• Soil sorption;
  • Veterinary pharmaceuticals;
  • Soil properties;
  • Modeling;
  • Partial-least-squares regression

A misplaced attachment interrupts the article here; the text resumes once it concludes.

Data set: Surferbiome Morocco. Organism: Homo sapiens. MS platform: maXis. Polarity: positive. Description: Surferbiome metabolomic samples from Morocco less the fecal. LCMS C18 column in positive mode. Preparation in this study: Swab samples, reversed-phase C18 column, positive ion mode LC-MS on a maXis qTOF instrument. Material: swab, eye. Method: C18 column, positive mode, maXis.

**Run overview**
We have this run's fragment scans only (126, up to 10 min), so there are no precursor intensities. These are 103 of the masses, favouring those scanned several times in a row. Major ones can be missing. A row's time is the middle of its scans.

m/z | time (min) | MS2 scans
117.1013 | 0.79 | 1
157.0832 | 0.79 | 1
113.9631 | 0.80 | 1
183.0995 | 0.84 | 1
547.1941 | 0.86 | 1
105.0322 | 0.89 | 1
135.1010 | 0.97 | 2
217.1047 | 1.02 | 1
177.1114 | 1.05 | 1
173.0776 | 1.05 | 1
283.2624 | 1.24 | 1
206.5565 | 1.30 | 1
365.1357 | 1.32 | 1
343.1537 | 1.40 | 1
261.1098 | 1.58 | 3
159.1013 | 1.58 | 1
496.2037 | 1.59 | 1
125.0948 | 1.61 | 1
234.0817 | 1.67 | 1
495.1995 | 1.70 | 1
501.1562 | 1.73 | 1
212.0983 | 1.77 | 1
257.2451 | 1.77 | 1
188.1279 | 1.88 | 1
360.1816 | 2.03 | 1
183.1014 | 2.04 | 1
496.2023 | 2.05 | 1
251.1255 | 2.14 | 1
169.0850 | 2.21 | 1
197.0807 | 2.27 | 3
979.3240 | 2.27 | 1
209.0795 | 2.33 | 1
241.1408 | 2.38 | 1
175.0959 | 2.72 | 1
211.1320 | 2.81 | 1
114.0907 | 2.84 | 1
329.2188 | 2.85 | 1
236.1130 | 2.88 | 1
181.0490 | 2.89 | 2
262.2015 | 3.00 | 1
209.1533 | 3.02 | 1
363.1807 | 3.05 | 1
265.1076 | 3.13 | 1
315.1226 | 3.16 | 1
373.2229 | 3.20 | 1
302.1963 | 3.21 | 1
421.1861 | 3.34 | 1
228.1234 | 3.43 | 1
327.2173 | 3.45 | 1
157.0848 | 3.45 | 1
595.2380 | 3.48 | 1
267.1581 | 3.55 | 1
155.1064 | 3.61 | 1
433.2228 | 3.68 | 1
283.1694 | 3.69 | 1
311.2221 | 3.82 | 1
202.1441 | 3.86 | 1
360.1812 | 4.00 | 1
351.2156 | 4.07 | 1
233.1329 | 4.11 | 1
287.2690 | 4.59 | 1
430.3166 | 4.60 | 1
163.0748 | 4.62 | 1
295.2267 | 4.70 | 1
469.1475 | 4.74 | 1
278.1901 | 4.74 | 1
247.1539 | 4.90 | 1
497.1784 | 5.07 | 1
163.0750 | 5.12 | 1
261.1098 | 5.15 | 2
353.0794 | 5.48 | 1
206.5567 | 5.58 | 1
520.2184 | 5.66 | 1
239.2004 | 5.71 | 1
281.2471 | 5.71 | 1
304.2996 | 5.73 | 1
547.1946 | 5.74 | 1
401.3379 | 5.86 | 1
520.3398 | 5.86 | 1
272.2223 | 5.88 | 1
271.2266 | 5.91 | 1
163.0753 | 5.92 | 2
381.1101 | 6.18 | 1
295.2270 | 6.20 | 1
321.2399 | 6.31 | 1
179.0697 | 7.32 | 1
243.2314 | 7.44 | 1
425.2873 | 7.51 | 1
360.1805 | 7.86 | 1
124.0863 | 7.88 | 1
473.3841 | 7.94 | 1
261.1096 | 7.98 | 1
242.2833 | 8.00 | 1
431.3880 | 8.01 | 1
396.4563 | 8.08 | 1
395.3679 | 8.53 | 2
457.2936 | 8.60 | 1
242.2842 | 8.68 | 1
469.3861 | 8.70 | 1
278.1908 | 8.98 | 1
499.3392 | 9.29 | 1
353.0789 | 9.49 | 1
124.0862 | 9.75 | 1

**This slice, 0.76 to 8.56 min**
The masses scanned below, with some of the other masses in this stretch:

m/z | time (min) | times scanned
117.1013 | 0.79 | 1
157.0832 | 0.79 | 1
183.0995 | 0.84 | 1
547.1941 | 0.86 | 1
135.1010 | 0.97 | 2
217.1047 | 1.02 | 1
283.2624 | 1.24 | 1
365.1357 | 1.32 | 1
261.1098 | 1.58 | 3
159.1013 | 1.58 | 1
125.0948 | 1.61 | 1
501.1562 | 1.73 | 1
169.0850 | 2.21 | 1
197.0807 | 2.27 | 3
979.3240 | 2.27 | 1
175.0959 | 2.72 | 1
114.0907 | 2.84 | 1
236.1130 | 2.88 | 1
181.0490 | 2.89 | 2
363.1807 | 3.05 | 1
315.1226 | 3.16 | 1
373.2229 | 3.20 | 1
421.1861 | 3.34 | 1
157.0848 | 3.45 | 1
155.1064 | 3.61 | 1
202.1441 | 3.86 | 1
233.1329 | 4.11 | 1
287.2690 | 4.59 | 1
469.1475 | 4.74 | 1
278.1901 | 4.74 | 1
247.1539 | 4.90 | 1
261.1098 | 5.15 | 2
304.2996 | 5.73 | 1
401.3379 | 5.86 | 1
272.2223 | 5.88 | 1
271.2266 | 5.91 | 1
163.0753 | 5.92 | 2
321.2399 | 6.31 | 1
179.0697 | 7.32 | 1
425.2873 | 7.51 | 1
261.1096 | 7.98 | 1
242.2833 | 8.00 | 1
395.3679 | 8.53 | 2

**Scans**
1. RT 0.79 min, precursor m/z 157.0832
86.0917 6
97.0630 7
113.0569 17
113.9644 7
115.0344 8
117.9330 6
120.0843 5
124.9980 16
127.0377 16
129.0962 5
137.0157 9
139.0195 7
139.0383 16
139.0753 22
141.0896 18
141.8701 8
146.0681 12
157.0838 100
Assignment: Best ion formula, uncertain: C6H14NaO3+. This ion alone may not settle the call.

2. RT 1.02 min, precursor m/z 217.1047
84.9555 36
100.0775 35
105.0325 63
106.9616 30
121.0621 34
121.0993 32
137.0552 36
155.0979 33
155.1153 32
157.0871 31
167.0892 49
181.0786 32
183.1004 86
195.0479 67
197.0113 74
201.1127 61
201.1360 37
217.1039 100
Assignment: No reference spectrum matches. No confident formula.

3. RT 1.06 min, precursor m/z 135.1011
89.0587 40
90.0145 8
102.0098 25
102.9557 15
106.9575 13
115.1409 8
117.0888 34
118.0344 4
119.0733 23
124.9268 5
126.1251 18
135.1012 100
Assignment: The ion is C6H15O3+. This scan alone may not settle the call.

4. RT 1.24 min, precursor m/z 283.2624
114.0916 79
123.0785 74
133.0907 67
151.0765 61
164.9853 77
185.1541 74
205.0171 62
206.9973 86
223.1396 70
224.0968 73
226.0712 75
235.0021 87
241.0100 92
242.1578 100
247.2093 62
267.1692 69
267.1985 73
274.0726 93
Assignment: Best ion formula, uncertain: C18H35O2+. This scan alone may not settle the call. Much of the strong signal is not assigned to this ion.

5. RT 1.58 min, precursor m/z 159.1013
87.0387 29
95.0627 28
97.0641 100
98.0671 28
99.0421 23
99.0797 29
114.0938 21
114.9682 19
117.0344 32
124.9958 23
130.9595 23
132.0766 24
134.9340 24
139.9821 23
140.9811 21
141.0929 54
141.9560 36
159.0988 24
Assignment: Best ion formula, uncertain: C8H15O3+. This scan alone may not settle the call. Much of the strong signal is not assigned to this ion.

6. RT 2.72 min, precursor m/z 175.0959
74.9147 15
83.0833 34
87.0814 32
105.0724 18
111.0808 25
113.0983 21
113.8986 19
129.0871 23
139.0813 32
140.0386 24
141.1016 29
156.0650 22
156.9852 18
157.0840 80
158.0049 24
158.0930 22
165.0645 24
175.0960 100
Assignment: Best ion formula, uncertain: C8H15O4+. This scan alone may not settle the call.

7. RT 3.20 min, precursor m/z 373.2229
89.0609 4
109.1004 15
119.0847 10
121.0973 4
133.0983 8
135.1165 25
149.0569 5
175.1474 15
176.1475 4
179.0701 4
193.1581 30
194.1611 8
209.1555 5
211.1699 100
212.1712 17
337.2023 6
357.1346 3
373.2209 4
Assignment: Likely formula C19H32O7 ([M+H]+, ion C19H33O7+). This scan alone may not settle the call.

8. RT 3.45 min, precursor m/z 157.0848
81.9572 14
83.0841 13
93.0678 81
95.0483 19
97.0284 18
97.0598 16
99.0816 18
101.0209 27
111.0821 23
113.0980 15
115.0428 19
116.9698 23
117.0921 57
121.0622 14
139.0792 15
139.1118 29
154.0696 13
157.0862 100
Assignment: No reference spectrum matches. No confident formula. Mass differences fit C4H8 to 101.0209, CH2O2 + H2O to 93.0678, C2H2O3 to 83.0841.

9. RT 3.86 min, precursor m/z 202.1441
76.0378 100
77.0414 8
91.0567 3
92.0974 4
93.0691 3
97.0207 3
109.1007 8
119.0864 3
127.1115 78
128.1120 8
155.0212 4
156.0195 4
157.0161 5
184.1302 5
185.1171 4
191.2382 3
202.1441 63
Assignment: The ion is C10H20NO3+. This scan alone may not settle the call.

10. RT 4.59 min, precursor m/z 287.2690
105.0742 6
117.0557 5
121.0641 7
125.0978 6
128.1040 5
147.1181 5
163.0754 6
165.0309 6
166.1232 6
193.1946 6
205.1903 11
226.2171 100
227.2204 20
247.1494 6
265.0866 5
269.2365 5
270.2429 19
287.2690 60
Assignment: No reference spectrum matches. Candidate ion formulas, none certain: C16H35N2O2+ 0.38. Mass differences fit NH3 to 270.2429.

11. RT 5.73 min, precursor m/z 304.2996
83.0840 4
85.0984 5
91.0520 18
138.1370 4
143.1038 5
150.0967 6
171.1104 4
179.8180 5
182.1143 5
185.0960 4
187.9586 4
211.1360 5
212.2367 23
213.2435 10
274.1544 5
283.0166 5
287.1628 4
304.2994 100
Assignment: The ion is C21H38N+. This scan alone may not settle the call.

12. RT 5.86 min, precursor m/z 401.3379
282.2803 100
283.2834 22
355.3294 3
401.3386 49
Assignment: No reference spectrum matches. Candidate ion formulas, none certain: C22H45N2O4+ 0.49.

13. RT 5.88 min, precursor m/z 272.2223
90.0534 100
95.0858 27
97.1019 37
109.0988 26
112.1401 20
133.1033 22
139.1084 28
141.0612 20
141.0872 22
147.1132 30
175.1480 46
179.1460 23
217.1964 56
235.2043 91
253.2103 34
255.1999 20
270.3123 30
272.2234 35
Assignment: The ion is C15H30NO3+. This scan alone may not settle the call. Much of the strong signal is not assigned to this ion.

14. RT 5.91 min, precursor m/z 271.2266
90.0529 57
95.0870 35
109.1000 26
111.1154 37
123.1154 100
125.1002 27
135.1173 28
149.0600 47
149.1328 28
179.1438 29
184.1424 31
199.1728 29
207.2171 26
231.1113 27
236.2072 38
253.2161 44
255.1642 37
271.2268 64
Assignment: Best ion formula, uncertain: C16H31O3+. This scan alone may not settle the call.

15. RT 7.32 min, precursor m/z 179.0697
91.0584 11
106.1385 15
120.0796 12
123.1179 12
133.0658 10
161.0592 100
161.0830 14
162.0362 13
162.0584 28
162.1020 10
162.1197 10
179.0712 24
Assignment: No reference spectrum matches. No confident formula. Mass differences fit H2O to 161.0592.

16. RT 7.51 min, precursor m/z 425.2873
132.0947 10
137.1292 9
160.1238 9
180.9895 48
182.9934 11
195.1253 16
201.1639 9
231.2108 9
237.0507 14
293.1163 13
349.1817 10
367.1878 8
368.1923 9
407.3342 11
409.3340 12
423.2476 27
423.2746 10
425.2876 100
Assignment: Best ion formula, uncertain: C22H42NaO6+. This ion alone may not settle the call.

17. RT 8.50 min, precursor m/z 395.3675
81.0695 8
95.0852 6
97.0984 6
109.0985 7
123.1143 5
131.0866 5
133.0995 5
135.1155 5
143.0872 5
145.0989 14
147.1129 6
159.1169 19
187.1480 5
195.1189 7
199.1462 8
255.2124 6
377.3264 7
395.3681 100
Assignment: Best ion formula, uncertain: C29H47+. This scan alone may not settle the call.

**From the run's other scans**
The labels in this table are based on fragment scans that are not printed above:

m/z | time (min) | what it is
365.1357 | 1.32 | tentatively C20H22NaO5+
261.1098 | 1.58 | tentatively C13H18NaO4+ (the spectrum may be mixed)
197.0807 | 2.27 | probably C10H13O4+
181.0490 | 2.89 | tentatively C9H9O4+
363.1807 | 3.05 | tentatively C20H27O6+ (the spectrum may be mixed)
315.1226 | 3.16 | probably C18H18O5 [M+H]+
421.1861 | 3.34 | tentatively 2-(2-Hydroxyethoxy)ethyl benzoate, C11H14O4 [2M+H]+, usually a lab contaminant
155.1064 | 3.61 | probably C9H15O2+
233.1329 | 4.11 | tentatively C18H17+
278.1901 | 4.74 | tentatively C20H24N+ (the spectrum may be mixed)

Environmental exposure assessment of veterinary pharmaceuticals requires estimating the sorption to soil. Soil sorption coefficients of three common, ionizable, antimicrobial agents (oxytetracycline [OTC], tylosin [TYL], and sulfachloropyridazine [SCP]) were studied in relation to the soil properties of 11 different soils. The soil sorption coefficient at natural pH varied from 950 to 7,200, 10 to 370, and 0.4 to 35 L/kg for OTC, TYL, and SCP, respectively. The variation increased by almost two orders of magnitude for OTC and TYL when pH was artificially adjusted. Separate soil properties (pH, organic carbon content, clay content, cation-exchange capacity, aluminum oxyhydroxide content, and iron oxyhydroxide content) were not able to explain more than half the variation observed in soil sorption coefficients. This reflects the complexity of the sorbent-sorbate interactions. Partial-least-squares (PLS) models, integrating all the soil properties listed above, were able to explain as much as 78% of the variation in sorption coefficients. The PLS model was able to predict the sorption coefficient with an accuracy of a factor of six. Considering the pH-dependent speciation, species-specific PLS models were developed. These models were able to predict species-specific sorption coefficients with an accuracy of a factor of three to four. However, the species-specific sorption models did not improve the estimation of sorption coefficients of species mixtures, because these models were developed with a reduced data set at standardized aqueous concentrations. In conclusion, pragmatic approaches like PLS modeling might be suitable to estimate soil sorption for risk assessment purposes.